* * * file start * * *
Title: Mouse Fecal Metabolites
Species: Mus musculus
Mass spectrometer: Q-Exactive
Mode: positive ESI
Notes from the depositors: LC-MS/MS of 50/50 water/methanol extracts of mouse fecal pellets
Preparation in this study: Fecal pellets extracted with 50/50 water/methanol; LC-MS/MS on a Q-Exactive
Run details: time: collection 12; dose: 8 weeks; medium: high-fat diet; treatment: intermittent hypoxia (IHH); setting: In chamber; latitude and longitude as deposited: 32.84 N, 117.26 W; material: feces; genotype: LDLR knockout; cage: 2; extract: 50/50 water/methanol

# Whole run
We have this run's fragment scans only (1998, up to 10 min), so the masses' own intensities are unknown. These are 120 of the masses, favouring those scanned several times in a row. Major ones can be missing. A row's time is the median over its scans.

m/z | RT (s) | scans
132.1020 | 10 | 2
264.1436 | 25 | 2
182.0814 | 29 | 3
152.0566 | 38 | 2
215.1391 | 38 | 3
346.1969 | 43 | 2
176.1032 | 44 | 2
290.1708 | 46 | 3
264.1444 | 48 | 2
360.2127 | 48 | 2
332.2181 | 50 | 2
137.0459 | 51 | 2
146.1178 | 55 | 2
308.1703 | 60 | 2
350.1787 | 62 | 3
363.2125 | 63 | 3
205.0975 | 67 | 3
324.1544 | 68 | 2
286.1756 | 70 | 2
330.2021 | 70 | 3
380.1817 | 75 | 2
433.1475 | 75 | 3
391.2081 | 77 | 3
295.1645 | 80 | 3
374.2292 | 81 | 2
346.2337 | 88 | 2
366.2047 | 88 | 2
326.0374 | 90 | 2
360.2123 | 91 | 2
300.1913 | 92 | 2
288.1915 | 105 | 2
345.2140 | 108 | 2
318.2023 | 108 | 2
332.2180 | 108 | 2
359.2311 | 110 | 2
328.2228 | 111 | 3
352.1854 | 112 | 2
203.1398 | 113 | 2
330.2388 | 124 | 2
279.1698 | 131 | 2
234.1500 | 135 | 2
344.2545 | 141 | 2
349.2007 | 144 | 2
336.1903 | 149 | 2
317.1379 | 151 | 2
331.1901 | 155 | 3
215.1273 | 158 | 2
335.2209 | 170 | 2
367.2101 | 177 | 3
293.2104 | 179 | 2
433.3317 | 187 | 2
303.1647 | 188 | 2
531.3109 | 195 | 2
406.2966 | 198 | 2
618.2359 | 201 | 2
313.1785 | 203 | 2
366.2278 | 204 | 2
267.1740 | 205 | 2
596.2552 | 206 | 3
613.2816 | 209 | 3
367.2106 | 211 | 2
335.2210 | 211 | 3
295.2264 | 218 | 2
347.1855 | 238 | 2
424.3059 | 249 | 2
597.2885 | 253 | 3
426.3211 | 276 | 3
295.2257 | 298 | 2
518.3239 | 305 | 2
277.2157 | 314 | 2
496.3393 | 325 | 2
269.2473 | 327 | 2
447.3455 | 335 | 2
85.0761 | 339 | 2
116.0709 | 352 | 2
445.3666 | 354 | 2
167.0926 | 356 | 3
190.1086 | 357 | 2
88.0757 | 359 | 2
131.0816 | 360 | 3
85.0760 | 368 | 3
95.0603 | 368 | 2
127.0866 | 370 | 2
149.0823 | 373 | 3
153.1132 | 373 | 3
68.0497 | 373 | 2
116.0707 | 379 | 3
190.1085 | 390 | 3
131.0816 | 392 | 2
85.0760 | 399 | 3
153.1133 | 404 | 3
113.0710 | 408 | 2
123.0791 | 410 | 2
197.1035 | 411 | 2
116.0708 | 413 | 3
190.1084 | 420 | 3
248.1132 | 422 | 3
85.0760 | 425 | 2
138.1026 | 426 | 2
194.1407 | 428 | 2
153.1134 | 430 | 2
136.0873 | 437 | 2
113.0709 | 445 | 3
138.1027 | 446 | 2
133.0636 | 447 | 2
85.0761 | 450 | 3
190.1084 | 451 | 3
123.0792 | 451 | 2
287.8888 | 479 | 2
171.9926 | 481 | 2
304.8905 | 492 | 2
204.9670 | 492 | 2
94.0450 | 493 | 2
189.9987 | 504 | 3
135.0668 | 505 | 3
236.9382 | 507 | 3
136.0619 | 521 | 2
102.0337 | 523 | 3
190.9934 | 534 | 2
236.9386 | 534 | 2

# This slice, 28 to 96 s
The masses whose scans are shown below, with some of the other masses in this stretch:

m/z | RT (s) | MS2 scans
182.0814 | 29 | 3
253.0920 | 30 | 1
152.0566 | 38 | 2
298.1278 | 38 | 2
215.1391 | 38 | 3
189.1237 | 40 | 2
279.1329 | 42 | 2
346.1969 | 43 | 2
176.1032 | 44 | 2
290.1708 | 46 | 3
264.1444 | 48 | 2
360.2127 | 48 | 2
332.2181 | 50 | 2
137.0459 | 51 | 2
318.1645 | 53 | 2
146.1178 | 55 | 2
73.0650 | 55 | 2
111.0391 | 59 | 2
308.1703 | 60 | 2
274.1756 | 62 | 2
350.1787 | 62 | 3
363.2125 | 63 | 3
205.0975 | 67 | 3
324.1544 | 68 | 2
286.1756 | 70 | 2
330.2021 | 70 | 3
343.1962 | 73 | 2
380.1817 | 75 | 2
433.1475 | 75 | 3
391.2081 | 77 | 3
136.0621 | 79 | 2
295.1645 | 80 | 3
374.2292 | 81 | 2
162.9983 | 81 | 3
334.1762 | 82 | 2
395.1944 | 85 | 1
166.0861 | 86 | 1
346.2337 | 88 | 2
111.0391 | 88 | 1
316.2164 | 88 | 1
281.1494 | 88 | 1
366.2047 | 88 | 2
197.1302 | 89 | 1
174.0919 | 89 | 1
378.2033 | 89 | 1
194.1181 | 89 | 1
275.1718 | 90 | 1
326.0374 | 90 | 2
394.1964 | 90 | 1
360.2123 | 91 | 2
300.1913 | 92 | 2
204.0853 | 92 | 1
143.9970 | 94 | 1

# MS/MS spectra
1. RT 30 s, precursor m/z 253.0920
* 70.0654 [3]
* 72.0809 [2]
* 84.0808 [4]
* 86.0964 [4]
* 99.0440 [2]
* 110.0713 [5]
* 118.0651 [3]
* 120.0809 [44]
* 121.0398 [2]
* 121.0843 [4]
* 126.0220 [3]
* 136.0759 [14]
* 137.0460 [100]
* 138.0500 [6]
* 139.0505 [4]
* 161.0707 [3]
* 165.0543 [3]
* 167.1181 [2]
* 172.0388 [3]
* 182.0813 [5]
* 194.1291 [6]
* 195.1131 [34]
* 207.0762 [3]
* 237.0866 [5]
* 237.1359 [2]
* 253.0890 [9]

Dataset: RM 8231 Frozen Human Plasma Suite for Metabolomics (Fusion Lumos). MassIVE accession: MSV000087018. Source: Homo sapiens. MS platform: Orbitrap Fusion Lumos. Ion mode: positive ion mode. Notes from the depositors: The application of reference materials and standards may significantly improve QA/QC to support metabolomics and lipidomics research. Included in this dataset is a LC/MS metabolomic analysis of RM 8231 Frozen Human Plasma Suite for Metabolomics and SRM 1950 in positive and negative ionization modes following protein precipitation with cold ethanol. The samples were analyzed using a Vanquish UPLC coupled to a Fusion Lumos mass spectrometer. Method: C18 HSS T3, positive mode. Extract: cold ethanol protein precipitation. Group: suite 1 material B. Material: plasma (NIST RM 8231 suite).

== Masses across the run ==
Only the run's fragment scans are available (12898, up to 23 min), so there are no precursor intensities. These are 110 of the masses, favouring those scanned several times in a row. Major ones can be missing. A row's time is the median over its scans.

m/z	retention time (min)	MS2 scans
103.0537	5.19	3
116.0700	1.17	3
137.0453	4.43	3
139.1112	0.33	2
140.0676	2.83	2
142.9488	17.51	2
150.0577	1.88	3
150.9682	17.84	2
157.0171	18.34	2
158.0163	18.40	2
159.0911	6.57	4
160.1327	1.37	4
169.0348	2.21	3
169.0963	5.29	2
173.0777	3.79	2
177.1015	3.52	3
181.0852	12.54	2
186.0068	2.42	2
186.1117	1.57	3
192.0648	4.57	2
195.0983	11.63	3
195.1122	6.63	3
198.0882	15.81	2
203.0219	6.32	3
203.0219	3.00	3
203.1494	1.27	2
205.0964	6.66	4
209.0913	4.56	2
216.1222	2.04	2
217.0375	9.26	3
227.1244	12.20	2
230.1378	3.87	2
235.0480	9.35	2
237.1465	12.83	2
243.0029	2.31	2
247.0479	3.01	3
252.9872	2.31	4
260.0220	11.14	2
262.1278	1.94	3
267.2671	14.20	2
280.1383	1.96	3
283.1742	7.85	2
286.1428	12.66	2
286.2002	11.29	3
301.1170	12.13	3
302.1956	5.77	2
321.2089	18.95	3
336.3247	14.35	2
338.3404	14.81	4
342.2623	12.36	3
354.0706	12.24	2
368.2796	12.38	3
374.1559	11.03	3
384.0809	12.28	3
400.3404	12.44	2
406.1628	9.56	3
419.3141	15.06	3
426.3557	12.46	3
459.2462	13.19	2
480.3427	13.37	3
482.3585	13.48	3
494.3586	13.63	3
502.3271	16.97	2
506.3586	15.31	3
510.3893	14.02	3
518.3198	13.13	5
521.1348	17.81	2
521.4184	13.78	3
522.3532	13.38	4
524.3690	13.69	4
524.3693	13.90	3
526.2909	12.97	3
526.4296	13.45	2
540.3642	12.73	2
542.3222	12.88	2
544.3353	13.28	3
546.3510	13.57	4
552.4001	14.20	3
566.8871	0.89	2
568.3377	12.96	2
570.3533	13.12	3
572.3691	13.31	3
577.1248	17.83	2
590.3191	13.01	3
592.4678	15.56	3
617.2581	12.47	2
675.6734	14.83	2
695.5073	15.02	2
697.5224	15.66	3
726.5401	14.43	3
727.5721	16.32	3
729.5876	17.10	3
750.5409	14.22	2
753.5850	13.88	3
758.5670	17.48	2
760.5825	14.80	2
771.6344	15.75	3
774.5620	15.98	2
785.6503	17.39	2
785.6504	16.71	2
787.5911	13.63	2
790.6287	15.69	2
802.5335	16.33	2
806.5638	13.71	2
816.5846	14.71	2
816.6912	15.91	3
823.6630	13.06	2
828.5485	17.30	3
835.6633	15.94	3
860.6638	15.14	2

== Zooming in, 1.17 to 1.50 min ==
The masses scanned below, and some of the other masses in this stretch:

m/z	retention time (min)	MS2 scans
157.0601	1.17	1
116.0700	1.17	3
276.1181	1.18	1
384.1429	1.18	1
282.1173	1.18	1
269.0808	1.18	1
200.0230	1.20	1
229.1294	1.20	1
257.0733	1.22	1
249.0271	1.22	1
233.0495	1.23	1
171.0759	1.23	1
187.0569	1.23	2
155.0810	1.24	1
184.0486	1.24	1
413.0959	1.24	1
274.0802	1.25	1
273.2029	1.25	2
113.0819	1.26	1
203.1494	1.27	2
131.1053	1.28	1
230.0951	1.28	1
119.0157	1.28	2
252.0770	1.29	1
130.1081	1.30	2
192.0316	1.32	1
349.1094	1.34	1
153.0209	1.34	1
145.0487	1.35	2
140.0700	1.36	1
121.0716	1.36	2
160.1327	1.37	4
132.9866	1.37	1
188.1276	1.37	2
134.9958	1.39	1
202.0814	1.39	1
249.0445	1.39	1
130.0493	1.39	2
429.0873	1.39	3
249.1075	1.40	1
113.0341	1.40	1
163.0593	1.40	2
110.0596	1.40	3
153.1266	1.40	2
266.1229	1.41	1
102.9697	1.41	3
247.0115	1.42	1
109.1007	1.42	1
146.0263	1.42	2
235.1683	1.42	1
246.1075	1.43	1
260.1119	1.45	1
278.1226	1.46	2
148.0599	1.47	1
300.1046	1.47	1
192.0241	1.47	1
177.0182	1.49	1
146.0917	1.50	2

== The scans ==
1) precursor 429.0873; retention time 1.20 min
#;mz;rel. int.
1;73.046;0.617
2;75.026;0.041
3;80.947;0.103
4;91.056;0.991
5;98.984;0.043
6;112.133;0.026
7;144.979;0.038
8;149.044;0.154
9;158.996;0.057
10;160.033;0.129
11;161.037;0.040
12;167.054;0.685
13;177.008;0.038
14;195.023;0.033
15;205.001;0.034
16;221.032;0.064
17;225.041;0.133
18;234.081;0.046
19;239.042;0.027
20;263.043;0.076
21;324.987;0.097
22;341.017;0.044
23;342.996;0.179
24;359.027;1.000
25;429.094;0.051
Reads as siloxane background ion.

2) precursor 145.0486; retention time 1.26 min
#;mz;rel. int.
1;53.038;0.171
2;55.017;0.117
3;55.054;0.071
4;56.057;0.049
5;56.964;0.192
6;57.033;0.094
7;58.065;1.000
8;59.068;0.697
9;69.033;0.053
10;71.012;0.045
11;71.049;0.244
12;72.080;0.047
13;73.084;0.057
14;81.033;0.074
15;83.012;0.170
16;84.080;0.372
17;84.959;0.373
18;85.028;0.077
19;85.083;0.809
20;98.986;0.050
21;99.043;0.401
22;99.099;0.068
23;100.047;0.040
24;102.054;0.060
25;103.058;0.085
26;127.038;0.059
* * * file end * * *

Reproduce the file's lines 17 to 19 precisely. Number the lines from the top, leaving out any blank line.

176.1032 | 44 | 2
290.1708 | 46 | 3
264.1444 | 48 | 2